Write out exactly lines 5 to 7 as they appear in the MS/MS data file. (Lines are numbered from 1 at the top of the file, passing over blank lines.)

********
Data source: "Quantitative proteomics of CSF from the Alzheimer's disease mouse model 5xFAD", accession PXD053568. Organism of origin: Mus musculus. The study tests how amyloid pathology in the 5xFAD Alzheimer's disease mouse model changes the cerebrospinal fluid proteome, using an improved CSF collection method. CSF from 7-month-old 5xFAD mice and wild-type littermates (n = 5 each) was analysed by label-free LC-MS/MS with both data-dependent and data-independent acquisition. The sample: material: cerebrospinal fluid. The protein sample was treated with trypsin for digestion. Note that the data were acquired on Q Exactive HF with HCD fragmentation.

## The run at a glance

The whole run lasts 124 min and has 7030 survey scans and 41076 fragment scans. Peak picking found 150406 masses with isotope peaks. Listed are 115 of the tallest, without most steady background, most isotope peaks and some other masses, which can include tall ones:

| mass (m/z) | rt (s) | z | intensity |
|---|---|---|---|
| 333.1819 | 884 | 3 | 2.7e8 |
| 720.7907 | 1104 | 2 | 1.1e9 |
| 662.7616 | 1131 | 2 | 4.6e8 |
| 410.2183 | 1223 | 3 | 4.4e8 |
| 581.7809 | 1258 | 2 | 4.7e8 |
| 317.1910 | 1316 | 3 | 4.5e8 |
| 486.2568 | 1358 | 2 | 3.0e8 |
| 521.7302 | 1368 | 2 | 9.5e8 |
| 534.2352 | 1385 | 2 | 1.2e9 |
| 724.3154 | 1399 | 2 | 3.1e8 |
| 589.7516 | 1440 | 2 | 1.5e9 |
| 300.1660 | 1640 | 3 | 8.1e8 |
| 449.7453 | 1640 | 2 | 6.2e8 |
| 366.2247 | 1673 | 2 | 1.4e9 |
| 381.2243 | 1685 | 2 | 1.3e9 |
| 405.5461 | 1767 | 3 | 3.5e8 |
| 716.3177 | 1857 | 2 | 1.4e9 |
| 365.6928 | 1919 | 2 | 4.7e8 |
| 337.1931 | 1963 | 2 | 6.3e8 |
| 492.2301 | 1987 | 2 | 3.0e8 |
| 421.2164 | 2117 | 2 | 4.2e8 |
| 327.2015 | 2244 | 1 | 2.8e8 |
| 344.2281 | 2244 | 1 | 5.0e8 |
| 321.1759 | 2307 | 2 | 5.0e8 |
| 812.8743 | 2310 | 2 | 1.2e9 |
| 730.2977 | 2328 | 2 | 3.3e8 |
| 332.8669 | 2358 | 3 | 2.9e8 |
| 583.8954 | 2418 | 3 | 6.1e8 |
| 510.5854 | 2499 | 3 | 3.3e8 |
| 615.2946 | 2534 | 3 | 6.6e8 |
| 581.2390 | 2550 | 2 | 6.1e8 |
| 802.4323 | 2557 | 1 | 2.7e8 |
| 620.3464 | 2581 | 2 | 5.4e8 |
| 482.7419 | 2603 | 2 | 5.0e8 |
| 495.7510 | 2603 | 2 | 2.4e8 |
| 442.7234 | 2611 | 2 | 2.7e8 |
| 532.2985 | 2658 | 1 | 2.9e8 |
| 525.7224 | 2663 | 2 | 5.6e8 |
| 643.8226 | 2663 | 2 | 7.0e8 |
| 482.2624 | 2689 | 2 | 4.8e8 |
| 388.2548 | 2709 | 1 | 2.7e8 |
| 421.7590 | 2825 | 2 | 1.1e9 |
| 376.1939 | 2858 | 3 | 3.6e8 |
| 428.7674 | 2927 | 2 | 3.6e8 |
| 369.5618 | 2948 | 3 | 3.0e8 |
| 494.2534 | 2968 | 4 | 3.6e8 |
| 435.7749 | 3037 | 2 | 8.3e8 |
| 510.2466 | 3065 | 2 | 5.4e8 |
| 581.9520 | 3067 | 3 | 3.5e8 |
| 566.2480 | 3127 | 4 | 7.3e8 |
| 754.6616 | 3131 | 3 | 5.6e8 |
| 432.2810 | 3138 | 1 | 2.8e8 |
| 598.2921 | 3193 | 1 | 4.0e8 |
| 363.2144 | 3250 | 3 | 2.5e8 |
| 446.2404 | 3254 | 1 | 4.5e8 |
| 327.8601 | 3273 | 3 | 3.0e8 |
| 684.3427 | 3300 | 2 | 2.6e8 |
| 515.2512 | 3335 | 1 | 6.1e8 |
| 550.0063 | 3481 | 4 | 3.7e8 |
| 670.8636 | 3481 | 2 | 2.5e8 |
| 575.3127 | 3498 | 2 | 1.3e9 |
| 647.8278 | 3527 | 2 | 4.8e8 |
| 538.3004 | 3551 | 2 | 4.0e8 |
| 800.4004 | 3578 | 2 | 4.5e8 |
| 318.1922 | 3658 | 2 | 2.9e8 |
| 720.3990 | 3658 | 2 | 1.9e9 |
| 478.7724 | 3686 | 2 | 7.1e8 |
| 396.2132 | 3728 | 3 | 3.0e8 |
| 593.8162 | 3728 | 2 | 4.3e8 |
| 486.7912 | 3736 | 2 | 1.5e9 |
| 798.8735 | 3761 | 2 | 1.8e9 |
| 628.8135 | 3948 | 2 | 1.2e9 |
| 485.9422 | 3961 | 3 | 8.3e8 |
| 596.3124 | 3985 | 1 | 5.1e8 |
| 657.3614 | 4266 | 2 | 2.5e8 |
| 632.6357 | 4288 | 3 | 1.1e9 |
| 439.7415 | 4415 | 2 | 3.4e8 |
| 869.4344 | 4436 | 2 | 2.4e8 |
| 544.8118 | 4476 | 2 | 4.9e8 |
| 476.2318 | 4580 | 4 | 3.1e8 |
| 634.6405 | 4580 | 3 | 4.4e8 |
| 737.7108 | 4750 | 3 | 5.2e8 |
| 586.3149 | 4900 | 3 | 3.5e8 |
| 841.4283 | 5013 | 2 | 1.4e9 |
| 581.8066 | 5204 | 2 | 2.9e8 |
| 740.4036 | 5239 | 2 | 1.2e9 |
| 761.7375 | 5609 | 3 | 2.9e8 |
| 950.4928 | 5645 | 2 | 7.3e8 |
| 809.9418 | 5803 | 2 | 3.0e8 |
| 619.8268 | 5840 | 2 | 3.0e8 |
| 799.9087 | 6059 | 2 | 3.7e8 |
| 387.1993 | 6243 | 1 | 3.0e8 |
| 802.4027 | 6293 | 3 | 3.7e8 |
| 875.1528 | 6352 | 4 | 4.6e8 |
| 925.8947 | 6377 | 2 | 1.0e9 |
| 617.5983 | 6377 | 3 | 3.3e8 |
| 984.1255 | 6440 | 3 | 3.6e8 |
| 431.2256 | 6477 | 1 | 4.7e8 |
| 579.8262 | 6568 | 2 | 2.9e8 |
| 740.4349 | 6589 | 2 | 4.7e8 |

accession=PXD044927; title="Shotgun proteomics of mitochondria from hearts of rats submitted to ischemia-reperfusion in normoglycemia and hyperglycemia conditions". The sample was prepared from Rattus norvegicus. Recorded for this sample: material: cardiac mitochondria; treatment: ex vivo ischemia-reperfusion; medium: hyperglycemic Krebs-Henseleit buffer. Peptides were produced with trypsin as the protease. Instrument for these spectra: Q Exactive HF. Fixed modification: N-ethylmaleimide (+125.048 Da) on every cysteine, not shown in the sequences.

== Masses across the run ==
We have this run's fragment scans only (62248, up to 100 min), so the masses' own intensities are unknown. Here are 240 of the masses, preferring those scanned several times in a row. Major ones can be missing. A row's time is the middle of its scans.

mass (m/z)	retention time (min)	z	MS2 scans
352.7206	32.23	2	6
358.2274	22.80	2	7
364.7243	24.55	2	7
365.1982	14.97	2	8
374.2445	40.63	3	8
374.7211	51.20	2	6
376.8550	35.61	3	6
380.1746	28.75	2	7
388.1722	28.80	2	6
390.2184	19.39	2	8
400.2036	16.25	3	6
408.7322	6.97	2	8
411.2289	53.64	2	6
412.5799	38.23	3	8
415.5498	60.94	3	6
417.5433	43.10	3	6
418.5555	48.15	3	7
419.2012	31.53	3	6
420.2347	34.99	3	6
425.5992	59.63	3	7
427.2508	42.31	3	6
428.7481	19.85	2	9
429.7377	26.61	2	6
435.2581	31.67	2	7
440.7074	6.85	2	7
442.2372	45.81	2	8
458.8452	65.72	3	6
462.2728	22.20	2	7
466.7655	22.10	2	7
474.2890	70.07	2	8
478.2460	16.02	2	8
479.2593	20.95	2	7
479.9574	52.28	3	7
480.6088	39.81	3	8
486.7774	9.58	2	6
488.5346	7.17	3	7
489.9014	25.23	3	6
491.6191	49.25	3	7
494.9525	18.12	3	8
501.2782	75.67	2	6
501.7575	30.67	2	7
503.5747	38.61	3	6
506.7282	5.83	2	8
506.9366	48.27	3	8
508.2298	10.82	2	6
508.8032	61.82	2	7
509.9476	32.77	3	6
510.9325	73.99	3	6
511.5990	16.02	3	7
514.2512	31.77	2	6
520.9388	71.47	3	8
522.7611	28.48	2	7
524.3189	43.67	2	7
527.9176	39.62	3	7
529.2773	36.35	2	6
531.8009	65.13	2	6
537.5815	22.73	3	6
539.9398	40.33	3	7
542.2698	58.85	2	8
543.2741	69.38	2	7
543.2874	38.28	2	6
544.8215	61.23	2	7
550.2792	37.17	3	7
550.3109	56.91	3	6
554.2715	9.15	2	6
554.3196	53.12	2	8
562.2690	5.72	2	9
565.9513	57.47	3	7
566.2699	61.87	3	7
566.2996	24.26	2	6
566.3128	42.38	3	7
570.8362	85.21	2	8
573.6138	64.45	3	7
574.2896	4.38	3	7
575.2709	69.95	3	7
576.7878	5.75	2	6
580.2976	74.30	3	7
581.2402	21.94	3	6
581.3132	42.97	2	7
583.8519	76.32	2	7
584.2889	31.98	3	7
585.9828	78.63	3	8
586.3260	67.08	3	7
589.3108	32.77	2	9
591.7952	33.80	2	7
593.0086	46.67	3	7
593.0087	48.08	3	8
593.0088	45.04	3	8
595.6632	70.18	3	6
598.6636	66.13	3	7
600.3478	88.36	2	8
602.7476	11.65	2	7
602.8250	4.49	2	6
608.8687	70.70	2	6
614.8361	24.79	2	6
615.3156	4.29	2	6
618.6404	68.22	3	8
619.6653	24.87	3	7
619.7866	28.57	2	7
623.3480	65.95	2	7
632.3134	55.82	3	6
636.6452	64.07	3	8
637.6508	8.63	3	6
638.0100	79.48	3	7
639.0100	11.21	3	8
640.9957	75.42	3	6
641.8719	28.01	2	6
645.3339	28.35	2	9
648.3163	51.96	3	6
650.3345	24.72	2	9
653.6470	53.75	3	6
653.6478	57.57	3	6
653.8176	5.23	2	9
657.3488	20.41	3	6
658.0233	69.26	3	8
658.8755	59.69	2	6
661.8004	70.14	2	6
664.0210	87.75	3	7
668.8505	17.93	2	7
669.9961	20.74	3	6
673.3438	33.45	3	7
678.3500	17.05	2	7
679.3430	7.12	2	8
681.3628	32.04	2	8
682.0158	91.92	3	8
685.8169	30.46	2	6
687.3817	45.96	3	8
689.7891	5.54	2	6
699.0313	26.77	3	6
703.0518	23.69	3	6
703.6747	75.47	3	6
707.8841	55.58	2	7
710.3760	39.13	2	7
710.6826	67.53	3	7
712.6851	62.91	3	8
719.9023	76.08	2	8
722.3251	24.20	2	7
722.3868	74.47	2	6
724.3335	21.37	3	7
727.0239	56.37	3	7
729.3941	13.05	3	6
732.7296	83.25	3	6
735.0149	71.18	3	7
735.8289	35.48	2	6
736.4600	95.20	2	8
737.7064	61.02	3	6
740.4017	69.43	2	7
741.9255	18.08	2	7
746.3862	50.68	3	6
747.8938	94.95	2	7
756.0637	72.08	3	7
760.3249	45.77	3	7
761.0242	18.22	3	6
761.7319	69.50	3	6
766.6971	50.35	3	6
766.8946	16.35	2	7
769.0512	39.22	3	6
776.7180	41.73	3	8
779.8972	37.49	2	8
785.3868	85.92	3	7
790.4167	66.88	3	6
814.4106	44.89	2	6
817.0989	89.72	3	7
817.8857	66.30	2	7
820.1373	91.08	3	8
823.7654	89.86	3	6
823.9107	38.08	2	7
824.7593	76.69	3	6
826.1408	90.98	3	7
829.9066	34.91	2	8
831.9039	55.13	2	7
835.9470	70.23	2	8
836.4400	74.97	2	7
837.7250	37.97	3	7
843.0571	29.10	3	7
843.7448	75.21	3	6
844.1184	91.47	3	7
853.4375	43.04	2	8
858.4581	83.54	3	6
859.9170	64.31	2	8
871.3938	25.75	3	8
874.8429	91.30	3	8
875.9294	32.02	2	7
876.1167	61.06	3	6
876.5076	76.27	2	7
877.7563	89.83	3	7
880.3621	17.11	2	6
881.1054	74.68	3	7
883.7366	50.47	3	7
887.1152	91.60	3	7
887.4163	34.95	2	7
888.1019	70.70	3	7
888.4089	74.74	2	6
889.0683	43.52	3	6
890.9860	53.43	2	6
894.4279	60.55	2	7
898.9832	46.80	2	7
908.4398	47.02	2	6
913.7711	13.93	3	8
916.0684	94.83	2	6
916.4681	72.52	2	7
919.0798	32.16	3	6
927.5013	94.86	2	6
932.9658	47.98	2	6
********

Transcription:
|---|---|---|---|
| 333.1819 | 884 | 3 | 2.7e8 |
| 720.7907 | 1104 | 2 | 1.1e9 |